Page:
FIFA TSG report highlights Japan’s excellence
Kuala Lumpur: Women’s football is showing great improvements from a technical, tactical and fitness perspective according to a FIFA Technical Study Group (TSG) analysis on the FIFA U-20 Women’s World Cup France 2018 which was won by Japan for the first time in their history.
With the FIFA Women’s World Cup 2019™ set to kick off in France in less than 200 days, the report’s key conclusions focus on the improvements in goalkeeping and defensive organisation since the launch of the FIFA U-20 Women’s World Cup in 2002.
This year’s showpiece was one with the fewest goals scored (89) as compared to 113 goals at the previous edition in Papua New Guinea in 2016. With a tournament average of 12.9 shots on goal per team in a game, champions Japan excelled with 7.5 shots on goal, second only to the United States.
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There was praise for the Asian teams in their use of three-player combinations to create
overloads and unlock defences. The report said: “Asian teams are particularly known for
successfully deploying this method – in which a player first plays a one two with a team-mate and then releases a third player on the overlap – and that mastery was once again on display, with DPR Korea and Japan repeatedly releasing players into space this way.”
The report also highlighted Japan’s speed of movement stating: “Japan were particularly adept at combining speed with an overall awareness of what was going on around them, perhaps as a result of the extra focus that they place on this quality. This is a concept that they instill in their players from an early age, with coaches actively encouraged to focus on decision-making in all their training drills and to embolden players to act on their own initiative.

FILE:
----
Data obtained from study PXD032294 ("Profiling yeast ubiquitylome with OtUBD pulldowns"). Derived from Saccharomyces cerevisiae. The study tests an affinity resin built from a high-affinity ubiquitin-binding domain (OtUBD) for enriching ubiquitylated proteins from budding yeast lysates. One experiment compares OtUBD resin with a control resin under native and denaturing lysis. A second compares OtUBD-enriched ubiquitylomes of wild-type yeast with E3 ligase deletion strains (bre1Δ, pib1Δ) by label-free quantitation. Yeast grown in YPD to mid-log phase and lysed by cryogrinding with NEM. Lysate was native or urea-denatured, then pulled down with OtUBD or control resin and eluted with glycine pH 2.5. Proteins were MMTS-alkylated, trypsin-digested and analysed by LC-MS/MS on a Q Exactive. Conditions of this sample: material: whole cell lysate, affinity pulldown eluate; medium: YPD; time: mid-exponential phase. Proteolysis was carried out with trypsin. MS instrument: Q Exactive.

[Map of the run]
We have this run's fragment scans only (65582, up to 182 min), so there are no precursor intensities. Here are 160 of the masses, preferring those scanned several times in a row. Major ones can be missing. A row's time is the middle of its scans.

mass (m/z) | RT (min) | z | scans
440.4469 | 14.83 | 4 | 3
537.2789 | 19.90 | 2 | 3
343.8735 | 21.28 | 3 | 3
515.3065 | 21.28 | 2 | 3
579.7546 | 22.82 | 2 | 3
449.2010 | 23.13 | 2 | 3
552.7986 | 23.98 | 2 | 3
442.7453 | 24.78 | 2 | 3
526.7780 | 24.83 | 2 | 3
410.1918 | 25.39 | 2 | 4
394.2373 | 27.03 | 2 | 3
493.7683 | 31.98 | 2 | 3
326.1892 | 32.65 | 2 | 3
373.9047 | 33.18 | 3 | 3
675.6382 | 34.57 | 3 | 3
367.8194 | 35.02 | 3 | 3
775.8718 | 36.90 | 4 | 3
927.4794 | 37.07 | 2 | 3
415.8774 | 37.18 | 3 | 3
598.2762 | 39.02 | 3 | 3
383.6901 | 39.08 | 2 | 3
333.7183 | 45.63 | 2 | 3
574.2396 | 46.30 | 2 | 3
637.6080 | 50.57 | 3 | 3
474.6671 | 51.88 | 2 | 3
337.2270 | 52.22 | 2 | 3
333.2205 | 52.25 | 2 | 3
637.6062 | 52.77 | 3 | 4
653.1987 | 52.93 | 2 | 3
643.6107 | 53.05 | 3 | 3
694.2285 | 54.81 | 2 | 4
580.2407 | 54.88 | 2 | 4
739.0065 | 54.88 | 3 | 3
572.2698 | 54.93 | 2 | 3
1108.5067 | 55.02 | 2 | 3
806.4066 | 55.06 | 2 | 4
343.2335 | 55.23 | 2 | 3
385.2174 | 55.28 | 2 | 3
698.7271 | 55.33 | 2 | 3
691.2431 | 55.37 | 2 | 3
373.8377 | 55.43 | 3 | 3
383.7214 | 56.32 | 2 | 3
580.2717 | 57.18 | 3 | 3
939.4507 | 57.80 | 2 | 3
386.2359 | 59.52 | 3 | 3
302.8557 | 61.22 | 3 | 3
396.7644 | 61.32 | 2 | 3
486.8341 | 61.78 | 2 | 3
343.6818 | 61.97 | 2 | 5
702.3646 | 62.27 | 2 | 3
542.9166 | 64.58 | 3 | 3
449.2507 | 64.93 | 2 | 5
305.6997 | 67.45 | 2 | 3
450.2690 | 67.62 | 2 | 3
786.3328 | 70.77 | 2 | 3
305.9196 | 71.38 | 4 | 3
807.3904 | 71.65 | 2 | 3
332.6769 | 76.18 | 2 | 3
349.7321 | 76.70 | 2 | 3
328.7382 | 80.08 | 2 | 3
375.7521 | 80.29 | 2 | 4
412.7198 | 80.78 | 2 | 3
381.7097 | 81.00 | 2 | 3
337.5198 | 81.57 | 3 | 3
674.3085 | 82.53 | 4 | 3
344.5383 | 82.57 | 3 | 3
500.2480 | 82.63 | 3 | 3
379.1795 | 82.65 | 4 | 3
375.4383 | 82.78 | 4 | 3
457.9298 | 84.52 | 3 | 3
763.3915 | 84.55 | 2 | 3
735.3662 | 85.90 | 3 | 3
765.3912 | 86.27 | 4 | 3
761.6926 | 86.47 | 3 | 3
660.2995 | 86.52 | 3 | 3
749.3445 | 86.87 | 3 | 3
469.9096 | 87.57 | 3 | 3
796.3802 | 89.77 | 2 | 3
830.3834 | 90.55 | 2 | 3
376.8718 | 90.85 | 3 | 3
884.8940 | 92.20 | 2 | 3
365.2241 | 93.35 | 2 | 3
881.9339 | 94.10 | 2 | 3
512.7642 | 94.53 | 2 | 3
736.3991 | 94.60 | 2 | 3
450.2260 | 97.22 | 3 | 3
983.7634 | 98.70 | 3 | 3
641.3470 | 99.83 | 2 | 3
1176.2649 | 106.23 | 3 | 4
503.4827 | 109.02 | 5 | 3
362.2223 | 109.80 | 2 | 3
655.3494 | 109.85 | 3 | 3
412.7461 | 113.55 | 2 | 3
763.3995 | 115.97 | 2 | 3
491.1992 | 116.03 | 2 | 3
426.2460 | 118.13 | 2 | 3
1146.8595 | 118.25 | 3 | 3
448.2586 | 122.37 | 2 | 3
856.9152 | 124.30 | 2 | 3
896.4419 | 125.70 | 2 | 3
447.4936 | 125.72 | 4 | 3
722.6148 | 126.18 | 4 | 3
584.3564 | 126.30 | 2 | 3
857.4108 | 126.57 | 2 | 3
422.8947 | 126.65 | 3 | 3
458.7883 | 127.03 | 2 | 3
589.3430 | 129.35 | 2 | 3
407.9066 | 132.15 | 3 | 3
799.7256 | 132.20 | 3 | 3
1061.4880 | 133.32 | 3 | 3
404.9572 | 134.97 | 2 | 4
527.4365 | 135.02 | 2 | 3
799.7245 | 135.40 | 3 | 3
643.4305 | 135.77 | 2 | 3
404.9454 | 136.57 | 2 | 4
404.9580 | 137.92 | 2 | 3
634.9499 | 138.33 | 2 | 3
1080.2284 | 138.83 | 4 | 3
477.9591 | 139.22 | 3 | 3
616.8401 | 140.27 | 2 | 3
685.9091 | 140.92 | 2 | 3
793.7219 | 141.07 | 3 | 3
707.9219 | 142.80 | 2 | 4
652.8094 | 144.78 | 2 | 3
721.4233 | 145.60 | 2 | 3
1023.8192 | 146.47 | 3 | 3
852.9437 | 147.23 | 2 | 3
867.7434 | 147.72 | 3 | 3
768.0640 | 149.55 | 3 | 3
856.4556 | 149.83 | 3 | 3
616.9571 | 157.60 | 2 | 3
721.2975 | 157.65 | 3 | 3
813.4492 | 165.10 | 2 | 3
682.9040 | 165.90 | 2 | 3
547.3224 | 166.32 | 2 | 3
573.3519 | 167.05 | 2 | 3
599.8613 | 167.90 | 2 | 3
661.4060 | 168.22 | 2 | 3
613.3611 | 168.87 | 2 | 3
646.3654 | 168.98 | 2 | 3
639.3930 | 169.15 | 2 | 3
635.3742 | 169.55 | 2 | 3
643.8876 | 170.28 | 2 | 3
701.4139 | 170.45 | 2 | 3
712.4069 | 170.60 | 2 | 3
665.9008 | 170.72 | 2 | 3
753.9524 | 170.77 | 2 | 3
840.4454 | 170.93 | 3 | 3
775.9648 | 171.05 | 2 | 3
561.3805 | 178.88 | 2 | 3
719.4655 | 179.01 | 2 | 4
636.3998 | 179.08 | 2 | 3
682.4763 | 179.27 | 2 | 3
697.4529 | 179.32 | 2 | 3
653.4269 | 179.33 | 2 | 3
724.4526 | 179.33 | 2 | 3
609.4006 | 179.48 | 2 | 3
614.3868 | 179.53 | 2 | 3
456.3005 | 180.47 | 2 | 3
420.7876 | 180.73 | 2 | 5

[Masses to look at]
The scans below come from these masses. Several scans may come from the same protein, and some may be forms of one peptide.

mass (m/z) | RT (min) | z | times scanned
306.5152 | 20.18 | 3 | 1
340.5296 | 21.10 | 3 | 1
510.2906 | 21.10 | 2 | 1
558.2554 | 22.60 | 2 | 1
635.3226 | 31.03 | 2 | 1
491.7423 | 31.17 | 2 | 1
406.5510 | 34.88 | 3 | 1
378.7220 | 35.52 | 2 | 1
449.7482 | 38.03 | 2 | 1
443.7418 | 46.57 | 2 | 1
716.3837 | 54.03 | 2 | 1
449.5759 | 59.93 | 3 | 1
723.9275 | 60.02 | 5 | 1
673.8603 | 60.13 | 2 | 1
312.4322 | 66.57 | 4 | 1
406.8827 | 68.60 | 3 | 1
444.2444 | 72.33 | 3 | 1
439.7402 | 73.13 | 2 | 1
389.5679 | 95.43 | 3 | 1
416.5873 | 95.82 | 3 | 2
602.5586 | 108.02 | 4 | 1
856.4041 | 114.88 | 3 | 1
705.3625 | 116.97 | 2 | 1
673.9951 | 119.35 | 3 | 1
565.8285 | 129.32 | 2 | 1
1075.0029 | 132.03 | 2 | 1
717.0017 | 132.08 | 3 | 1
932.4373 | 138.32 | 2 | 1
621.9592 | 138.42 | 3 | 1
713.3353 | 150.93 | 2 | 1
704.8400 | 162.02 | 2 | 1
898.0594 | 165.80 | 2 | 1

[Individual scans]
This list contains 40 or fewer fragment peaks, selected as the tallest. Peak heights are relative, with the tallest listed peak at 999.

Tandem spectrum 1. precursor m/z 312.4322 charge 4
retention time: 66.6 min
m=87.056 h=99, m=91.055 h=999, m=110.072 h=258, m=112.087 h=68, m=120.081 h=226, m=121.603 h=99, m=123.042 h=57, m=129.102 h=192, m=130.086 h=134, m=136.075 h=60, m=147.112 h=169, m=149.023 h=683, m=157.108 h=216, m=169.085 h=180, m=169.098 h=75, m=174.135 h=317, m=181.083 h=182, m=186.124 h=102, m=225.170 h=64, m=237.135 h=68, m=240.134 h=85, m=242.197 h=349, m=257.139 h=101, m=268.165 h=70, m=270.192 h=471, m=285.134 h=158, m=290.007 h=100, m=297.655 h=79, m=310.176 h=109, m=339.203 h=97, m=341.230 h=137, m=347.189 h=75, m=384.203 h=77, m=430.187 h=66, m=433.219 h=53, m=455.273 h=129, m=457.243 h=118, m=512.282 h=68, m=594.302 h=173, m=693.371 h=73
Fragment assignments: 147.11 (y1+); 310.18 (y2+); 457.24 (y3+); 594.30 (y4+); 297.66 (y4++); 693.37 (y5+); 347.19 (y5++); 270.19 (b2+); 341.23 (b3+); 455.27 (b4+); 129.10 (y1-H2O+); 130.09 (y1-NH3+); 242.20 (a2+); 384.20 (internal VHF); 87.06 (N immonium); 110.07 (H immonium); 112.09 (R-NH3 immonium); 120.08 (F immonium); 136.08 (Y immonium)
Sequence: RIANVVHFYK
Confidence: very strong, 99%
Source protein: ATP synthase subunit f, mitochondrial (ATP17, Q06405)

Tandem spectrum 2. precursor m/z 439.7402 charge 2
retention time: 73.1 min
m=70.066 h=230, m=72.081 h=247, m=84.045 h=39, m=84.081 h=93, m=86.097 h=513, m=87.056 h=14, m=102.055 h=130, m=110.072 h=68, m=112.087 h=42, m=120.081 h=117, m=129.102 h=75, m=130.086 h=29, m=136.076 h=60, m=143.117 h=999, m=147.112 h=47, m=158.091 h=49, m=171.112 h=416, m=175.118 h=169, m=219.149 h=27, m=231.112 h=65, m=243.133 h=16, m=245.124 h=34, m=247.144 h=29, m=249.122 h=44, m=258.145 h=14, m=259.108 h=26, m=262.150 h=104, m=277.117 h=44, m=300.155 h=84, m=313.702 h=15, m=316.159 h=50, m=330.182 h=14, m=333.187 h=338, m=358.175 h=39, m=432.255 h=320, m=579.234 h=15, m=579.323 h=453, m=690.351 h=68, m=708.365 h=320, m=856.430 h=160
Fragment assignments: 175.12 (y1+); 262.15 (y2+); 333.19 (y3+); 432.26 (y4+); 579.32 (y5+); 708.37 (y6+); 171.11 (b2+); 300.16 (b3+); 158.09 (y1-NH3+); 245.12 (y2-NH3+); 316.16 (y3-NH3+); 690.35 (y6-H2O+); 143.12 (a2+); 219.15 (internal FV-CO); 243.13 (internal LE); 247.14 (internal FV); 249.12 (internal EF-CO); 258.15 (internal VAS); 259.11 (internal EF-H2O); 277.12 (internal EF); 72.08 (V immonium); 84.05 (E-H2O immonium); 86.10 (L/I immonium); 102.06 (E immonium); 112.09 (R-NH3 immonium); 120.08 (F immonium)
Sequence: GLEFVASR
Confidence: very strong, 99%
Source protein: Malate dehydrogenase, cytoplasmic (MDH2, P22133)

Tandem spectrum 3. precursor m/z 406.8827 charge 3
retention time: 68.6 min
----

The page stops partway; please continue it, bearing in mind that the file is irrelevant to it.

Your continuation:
“Girls in Japan tend to start playing football from the age of six, and their enjoyment and love of the game – stoked by this encouragement to express themselves – are among the defining reasons why so many of them progress and hone these skills throughout their development.”
AFC President Shaikh Salman bin Ebrahim Al Khalifa praised the development of women’s football around the world as teams prepare for the FIFA Women’s World Cup next year in France.
“Women’s football is growing at a fast pace in Asia and around the world. The success of Japan at the FIFA U-20 Women's World Cup and FIFA Women’s World Cup 2011 have encouraged more women in Asia to play the sport professionally and at the grassroots level.
“The stats provided by the FIFA Technical Study Group is a remarkable indication of how women’s football has improved on and off the field over the years. Evidently, this translates into better performances by teams at the highest level as seen by Japan at the FIFA U-20 Women’s World Cup.”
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